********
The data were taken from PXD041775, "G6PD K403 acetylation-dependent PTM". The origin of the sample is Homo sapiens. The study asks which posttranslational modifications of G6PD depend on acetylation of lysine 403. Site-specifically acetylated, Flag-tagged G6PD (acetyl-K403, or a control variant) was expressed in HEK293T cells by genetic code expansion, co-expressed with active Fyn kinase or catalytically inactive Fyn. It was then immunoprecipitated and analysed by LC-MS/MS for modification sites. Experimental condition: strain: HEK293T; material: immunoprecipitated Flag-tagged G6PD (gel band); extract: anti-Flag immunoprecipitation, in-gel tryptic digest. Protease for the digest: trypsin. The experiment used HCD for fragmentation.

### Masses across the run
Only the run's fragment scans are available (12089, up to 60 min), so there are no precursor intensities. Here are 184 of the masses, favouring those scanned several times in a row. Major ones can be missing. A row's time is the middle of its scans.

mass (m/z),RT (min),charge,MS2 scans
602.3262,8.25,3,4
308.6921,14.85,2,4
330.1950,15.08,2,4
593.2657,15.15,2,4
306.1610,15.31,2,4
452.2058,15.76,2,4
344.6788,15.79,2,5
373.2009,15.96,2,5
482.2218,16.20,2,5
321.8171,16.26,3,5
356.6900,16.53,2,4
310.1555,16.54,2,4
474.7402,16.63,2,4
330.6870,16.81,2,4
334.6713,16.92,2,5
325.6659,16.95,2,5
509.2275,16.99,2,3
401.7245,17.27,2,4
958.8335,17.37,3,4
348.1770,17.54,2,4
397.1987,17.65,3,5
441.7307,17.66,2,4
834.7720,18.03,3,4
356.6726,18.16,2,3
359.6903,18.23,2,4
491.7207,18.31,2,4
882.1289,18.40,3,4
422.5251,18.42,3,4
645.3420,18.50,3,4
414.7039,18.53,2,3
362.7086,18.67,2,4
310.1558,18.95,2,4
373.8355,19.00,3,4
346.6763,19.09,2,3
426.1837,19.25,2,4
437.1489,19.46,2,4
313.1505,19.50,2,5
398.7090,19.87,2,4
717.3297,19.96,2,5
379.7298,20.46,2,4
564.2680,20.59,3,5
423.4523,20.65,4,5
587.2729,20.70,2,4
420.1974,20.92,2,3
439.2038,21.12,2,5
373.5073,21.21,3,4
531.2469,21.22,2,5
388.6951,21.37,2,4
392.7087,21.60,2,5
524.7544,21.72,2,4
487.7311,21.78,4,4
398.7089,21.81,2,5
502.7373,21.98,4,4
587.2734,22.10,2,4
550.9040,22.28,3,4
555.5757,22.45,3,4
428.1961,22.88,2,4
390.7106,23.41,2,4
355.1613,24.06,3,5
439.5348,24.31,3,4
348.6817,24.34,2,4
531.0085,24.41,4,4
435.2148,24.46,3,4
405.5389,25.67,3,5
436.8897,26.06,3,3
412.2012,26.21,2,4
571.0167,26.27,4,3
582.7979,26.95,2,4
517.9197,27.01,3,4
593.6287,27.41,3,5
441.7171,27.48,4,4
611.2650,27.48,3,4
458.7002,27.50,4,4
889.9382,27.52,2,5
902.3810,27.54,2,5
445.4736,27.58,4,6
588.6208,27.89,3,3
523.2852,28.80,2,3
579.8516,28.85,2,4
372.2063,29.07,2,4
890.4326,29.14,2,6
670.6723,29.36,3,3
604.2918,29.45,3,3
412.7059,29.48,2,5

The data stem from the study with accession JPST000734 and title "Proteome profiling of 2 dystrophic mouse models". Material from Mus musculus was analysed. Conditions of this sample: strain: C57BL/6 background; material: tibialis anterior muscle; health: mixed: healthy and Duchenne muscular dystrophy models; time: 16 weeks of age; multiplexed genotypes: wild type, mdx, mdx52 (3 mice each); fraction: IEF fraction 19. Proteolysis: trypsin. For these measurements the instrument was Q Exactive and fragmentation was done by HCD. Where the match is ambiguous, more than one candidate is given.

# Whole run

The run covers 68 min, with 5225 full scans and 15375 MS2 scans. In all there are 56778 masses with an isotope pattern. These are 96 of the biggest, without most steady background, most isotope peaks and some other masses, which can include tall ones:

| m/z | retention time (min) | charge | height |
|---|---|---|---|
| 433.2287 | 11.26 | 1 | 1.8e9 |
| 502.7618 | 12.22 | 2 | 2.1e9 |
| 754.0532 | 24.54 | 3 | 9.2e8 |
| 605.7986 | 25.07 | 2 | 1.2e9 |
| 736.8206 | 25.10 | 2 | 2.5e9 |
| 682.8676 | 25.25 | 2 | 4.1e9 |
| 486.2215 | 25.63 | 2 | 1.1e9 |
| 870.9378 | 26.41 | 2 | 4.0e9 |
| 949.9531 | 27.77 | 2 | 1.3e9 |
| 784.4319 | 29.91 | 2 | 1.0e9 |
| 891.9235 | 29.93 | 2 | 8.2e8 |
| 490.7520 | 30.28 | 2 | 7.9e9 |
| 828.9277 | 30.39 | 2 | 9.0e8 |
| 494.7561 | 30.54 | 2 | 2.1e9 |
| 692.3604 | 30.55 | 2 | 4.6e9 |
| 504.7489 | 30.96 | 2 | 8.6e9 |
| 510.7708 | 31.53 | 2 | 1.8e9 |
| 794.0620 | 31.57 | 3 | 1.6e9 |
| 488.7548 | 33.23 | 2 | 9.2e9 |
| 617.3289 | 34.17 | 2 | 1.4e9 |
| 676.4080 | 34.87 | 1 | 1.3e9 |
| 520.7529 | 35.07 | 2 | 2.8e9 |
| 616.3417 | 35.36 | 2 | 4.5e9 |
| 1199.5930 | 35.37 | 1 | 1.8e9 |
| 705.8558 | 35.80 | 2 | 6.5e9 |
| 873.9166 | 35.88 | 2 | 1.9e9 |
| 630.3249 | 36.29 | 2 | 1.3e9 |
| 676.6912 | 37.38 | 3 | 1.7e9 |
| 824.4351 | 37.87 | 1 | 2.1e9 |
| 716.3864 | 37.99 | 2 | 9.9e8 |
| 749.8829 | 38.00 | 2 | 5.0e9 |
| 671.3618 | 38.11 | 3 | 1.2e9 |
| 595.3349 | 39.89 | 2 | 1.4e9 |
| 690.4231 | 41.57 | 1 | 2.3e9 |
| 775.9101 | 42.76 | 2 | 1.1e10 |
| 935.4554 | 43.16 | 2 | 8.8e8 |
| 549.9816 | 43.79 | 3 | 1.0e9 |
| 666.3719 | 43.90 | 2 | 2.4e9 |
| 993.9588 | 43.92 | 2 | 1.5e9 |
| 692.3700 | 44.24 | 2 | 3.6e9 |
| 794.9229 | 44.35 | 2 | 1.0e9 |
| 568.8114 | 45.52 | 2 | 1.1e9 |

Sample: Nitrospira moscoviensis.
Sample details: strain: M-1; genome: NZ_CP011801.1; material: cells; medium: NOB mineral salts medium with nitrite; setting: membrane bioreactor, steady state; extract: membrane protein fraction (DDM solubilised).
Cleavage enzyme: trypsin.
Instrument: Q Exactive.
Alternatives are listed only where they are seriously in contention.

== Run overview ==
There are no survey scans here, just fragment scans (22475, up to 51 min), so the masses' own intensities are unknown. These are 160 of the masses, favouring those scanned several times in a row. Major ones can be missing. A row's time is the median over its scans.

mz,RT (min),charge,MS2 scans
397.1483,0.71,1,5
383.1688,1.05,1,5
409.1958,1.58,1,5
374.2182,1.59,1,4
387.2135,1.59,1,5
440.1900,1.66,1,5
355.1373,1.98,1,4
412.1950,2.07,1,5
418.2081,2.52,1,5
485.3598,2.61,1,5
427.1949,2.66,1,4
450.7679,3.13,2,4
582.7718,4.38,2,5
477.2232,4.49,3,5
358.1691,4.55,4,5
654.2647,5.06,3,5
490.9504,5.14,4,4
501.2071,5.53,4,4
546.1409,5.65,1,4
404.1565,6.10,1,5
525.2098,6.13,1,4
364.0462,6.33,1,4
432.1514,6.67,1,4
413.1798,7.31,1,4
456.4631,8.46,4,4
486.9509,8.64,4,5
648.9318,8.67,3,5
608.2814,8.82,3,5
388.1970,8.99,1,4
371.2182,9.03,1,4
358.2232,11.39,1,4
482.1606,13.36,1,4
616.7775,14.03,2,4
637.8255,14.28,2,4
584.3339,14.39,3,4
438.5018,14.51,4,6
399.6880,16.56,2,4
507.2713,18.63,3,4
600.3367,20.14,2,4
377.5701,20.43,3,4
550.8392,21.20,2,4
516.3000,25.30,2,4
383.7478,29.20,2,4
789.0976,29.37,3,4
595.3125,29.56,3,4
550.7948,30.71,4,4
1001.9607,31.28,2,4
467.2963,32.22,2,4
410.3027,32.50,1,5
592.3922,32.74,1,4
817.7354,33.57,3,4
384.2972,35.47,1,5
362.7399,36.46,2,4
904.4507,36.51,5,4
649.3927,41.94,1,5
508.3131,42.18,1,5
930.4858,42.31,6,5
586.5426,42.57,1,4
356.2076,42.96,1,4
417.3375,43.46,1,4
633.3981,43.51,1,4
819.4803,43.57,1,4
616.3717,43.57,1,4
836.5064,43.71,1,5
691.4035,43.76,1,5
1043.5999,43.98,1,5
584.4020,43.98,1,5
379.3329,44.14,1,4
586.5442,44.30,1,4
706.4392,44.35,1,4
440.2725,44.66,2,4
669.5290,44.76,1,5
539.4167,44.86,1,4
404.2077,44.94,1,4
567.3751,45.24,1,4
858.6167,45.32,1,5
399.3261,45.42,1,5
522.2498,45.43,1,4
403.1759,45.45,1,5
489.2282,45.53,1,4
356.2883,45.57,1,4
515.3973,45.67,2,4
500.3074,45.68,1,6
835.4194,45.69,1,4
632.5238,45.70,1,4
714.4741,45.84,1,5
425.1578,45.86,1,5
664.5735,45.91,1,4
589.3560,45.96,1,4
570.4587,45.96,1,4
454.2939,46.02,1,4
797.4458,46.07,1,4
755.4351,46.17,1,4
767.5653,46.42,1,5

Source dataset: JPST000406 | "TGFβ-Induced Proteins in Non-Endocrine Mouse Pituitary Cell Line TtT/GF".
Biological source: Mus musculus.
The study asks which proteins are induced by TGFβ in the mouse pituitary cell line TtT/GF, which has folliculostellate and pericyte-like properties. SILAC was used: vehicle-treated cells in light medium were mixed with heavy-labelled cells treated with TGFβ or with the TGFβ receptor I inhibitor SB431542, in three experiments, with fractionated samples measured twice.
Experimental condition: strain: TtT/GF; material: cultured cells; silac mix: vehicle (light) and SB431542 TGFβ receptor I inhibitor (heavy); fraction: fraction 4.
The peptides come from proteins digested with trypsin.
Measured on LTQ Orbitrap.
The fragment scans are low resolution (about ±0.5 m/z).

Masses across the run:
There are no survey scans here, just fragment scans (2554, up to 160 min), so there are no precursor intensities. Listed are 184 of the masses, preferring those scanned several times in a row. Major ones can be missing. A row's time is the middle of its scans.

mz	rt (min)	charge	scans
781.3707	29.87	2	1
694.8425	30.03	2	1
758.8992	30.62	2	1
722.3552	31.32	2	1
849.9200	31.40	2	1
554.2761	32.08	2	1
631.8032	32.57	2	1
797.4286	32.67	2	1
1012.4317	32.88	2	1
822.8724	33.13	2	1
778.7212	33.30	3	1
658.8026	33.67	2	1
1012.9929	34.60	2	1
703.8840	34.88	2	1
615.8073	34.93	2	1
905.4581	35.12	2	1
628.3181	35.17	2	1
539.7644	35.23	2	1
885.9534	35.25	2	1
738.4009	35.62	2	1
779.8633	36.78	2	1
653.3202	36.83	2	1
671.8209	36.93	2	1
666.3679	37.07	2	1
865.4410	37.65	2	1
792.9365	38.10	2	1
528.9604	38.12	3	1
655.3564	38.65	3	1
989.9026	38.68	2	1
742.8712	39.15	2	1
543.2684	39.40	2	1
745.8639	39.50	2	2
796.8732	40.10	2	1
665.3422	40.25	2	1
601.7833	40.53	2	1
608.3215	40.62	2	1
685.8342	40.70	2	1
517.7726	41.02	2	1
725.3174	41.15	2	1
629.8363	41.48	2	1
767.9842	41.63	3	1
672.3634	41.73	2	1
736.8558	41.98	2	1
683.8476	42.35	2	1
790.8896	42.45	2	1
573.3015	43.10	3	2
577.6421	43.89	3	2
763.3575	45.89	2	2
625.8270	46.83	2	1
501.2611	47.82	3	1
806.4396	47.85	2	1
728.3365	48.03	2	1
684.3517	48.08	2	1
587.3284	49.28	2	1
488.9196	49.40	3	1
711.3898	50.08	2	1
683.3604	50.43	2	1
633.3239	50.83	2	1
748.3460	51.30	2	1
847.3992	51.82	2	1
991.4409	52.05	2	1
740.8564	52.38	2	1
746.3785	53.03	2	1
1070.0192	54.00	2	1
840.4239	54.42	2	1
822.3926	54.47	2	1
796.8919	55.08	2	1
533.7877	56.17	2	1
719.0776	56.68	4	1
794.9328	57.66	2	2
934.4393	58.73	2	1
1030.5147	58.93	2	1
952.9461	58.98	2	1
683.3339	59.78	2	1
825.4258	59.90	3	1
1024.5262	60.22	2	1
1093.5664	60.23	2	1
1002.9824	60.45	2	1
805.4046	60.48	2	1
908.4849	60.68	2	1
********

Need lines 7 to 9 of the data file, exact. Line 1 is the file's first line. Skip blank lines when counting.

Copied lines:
330.1950,15.08,2,4
593.2657,15.15,2,4
306.1610,15.31,2,4